In this guest post, the team at DistantJob explain how to work efficiently with remote teams.
At DistantJob, we spend our days working with remote teams around the world. Our job is to find the best remote developers to help them meet their goals. We understand the pressure that the fast pace of technological advancements puts on developers. And we know that in this economic client work needs to be delivered on time, and right first time.
One thing that we believe is fundamental to having an effective virtual team is great communication. It isn’t just that communicating well enhances productivity, but also that it helps avoid mistakes and builds cohesion. Here are some of our top tips for integrating communication into even the busiest of teams.
The worst thing that can happen to messages between team members is that they don’t get seen. For example, if your Tech Support team work using a helpdesk system, that will take priority over email, or the #watercooler Slack channel. If your team don’t know how to use the helpdesk, that’s a problem.
Take some time to document the different channels that your team have available to them, and when they should be used. Once your team have clarity over how to reach you and each other, the whole thing gets a lot simpler.
We’re big fans of the Agile Development methodology. We believe that the very best of global talent in an Agile team is a foundation for success. In particular, the daily stand-up offers team members a chance to communicate their successes and any problems they might be experiencing.
This does two things: Firstly, it gives your team the chance to seek help with any issues they haven’t been able to resolve themselves. That means issues get identified early, and your whole team can brainstorm for a solution. Secondly, this knits your team together, letting them see each others competencies and integrity.
If you’d like to read more about why we love the combination of Agile and a remote team, you can download our free eBook.
You might have heard that 80% of communication is non-verbal. While the experts might disagree about the percentage, the fact remains that written messages are easier to misinterpret. Whilst emojis and gifs can help us convey some of the emotional content (who really gets through a day without wanting to send someone a Picard facepalm?) they’re no substitute for real-time conversation.
Encourage your team to use Hanlon’s razor; that’s a special case of Occam’s razor which goes something like this:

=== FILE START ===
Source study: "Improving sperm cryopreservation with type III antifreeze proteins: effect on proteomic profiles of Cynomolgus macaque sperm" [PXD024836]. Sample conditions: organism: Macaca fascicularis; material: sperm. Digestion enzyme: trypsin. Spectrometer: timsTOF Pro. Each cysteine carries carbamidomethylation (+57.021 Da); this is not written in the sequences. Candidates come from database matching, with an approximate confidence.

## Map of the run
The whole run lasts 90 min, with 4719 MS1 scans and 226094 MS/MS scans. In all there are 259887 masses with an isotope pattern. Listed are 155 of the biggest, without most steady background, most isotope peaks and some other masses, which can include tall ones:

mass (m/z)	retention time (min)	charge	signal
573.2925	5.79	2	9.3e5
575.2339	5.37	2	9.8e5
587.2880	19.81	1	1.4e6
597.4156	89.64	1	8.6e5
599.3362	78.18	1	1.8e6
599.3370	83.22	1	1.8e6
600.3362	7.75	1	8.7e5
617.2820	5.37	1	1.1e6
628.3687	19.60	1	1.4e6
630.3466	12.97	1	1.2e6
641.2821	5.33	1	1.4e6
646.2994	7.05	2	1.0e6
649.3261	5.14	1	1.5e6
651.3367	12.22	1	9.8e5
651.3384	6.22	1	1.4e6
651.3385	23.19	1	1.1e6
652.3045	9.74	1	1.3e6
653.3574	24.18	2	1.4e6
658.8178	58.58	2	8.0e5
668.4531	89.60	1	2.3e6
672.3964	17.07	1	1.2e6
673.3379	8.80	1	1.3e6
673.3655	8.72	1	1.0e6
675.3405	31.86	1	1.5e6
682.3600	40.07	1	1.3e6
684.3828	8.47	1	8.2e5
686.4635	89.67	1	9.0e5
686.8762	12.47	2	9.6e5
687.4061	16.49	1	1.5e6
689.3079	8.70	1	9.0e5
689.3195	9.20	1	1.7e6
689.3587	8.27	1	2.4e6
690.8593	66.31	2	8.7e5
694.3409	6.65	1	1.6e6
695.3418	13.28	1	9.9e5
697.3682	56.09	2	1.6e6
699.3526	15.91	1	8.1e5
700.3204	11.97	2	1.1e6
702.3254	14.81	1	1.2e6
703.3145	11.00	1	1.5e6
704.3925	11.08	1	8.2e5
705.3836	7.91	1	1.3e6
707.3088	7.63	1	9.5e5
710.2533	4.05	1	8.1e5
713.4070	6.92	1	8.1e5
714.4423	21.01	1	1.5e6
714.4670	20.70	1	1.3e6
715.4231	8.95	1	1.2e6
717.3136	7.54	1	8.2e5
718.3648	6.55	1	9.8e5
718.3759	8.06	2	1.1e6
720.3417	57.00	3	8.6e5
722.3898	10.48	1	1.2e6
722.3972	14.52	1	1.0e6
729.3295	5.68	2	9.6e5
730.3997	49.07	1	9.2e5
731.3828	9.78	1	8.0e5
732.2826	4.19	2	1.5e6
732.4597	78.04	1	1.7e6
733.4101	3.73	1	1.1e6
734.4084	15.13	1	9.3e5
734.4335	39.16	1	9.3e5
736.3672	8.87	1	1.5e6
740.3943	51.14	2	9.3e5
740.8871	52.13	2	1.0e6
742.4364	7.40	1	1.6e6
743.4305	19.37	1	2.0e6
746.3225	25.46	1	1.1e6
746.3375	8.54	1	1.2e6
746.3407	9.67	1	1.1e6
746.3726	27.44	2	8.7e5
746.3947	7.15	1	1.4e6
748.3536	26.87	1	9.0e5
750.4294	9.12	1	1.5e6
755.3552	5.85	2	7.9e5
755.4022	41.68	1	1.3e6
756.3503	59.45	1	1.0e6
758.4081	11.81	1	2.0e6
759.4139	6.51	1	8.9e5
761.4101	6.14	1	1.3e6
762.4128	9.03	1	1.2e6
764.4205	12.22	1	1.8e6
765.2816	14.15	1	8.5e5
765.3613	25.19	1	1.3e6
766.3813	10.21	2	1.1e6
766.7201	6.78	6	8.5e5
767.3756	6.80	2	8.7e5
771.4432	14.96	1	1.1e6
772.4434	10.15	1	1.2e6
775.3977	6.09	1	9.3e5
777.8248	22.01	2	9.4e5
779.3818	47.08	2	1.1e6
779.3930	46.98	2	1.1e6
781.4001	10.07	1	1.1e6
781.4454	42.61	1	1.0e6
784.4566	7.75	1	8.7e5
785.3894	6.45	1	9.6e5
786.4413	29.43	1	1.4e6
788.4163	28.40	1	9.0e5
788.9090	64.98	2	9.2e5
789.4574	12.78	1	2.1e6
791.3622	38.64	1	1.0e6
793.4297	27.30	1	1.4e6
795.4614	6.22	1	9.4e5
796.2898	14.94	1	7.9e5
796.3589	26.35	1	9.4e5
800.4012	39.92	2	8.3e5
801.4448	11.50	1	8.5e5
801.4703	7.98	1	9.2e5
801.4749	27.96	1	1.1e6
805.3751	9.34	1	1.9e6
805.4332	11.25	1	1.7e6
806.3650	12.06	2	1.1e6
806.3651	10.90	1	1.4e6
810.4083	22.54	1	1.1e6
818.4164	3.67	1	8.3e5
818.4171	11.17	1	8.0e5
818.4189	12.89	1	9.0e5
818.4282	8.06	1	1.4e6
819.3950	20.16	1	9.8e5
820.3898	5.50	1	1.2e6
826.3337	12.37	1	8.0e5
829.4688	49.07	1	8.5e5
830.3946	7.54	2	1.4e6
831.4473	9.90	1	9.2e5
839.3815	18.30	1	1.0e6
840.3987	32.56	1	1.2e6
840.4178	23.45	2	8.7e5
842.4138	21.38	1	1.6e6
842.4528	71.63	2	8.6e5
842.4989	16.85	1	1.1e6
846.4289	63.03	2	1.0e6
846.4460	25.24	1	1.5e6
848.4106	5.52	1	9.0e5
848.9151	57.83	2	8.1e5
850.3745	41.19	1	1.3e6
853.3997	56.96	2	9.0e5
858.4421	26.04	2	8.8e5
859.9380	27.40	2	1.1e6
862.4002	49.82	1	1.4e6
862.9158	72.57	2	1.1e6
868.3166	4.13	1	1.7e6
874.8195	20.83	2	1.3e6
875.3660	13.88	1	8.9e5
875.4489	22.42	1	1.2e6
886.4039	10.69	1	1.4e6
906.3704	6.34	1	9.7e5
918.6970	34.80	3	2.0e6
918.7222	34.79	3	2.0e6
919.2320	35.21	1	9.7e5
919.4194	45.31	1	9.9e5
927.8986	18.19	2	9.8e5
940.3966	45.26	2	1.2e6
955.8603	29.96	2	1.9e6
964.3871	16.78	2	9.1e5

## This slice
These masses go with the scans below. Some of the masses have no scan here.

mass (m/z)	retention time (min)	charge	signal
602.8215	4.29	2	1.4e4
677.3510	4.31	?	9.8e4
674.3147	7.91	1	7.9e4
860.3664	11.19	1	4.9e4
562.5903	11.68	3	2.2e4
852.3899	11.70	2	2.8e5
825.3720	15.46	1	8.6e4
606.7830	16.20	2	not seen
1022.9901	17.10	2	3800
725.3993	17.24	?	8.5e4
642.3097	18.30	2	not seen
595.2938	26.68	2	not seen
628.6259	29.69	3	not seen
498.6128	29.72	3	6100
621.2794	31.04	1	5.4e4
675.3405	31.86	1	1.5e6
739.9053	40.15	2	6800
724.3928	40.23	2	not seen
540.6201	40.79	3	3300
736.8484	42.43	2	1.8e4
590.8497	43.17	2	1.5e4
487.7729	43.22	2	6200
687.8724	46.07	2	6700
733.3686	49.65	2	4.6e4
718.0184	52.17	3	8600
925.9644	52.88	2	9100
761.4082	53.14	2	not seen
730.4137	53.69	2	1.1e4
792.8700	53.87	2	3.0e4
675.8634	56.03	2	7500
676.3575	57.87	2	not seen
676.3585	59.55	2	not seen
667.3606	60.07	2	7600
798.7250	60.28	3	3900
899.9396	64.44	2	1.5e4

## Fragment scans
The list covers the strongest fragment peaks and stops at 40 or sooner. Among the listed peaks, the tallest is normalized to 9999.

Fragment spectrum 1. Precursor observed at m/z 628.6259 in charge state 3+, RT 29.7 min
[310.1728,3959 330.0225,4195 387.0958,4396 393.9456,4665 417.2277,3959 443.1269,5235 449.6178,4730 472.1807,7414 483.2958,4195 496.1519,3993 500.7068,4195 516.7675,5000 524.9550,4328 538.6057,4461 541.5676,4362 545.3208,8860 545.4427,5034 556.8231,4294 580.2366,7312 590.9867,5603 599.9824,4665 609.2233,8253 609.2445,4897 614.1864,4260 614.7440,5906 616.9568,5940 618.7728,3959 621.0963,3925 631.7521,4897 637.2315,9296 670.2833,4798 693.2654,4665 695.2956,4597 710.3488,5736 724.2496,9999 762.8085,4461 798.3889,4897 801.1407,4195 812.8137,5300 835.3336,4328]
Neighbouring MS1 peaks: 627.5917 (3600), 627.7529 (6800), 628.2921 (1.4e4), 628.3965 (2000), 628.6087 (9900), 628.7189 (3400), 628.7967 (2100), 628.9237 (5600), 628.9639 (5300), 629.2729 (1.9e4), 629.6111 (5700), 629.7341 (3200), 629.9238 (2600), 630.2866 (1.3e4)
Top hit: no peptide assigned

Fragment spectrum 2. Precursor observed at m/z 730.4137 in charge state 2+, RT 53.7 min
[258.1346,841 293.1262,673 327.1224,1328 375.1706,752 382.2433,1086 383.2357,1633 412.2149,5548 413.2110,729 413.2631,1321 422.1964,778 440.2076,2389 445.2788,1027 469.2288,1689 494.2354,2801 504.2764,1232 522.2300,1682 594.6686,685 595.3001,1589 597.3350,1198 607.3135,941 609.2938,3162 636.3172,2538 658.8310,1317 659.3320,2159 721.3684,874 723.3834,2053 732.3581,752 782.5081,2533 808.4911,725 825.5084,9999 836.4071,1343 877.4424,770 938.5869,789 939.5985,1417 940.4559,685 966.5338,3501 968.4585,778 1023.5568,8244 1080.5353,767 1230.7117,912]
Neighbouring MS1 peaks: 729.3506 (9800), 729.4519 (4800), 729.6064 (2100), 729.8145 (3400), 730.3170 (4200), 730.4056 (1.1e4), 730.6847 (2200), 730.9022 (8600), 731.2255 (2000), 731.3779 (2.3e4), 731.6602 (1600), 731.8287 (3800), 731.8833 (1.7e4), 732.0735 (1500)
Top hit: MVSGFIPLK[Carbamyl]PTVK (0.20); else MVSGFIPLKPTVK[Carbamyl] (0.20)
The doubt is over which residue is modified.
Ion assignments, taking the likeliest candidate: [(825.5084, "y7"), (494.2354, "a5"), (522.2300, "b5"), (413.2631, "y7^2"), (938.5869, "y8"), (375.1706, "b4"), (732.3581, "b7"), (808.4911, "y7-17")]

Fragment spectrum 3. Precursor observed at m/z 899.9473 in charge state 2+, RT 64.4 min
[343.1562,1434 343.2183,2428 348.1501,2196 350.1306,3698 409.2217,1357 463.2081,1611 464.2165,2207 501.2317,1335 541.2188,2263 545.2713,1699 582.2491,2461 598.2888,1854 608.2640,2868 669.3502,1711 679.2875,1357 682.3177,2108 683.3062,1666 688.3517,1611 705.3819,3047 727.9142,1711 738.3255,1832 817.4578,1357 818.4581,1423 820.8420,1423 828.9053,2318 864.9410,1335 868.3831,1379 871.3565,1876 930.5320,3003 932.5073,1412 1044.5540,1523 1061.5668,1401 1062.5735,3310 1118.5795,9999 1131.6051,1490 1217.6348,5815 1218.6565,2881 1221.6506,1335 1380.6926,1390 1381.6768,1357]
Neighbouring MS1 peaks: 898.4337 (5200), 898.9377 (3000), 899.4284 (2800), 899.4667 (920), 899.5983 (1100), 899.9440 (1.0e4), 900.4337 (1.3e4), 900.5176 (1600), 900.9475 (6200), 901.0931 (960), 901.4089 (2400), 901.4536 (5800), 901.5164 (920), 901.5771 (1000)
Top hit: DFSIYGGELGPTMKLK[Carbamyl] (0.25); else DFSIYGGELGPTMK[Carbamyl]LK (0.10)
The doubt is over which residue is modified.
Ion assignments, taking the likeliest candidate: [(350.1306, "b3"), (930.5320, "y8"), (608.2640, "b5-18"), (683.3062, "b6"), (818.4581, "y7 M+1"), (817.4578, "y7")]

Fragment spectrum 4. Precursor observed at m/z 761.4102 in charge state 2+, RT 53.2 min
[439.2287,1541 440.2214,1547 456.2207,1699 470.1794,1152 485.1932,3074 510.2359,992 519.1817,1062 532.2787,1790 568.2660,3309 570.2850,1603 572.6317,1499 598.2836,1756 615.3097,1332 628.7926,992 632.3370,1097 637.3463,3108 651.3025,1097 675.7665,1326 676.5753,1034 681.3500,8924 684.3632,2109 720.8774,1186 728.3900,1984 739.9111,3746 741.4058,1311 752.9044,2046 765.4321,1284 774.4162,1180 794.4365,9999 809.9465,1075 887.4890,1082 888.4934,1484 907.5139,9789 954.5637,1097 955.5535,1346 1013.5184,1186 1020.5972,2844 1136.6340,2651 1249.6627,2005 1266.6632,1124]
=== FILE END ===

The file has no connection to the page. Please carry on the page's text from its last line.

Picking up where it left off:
“Never attribute to malice, that which can be adequately explained by stupidity.”
Now, we’re not suggesting you encourage your team to call each other stupid. But if they receive a message that they perceive as rude or offensive? They should first take a deep breath, count to ten, and assume the writer didn’t intend it to be read that way. To ask for clarification.
In a physical office, there’s the old adage, ‘My door is always open.’ How do you translate that for the virtual team? Make sure that every team member has a way of getting in touch with you privately, so they can bring you their concerns. Really great managers go one step further. They make a point of touching base with their team members regularly.
Applications like Skype are great for this, giving you the option to leave a chat message for staff in different timezones, or to arrange for a video call when you need to be face-to-face.
This one might seem counter-intuitive, but if you want a virtual team that really communicates well then you need to make time for social chat. Much like the daily stand-up, ensuring that your team gets time for a bit of banter helps your team to bond. They get to know each other better, and that breeds trust. And trust? That’s the oxygen in the bloodstream of remote work.
The single most fundamental thing you can do to ensure that your remote team communicates like the professionals you expect them to, is to make the right hire. When you have the whole world as your development oyster, it may seem a bit daunting to try and find a pearl. The trick is to ask slightly different questions so you can find out how suited to remote working a candidate is. Try things like:
- How do you schedule your day?
- What does working from home look like for you?
- How do you prefer to stay in touch with colleagues?
- How do you manage client information on your computer?
- What do you do, if you find you’re stuck on something?
Formulate the sorts of questions that will give you the information you need to make a remote hire that you’re happy with. It really isn’t rocket science, you just need to think a little differently.
Sharon Koifman believes every company, from the biggest enterprise to the newly-launched garage startup, should have access to world’s top talent. That’s why he used over 10 years of experience in tech industry recruitment & HR to create DistantJob. His unique recruitment model allows DistantJob’s clients to get high quality IT experts working remotely at a fraction of the usual cost – with no red tape and within two weeks.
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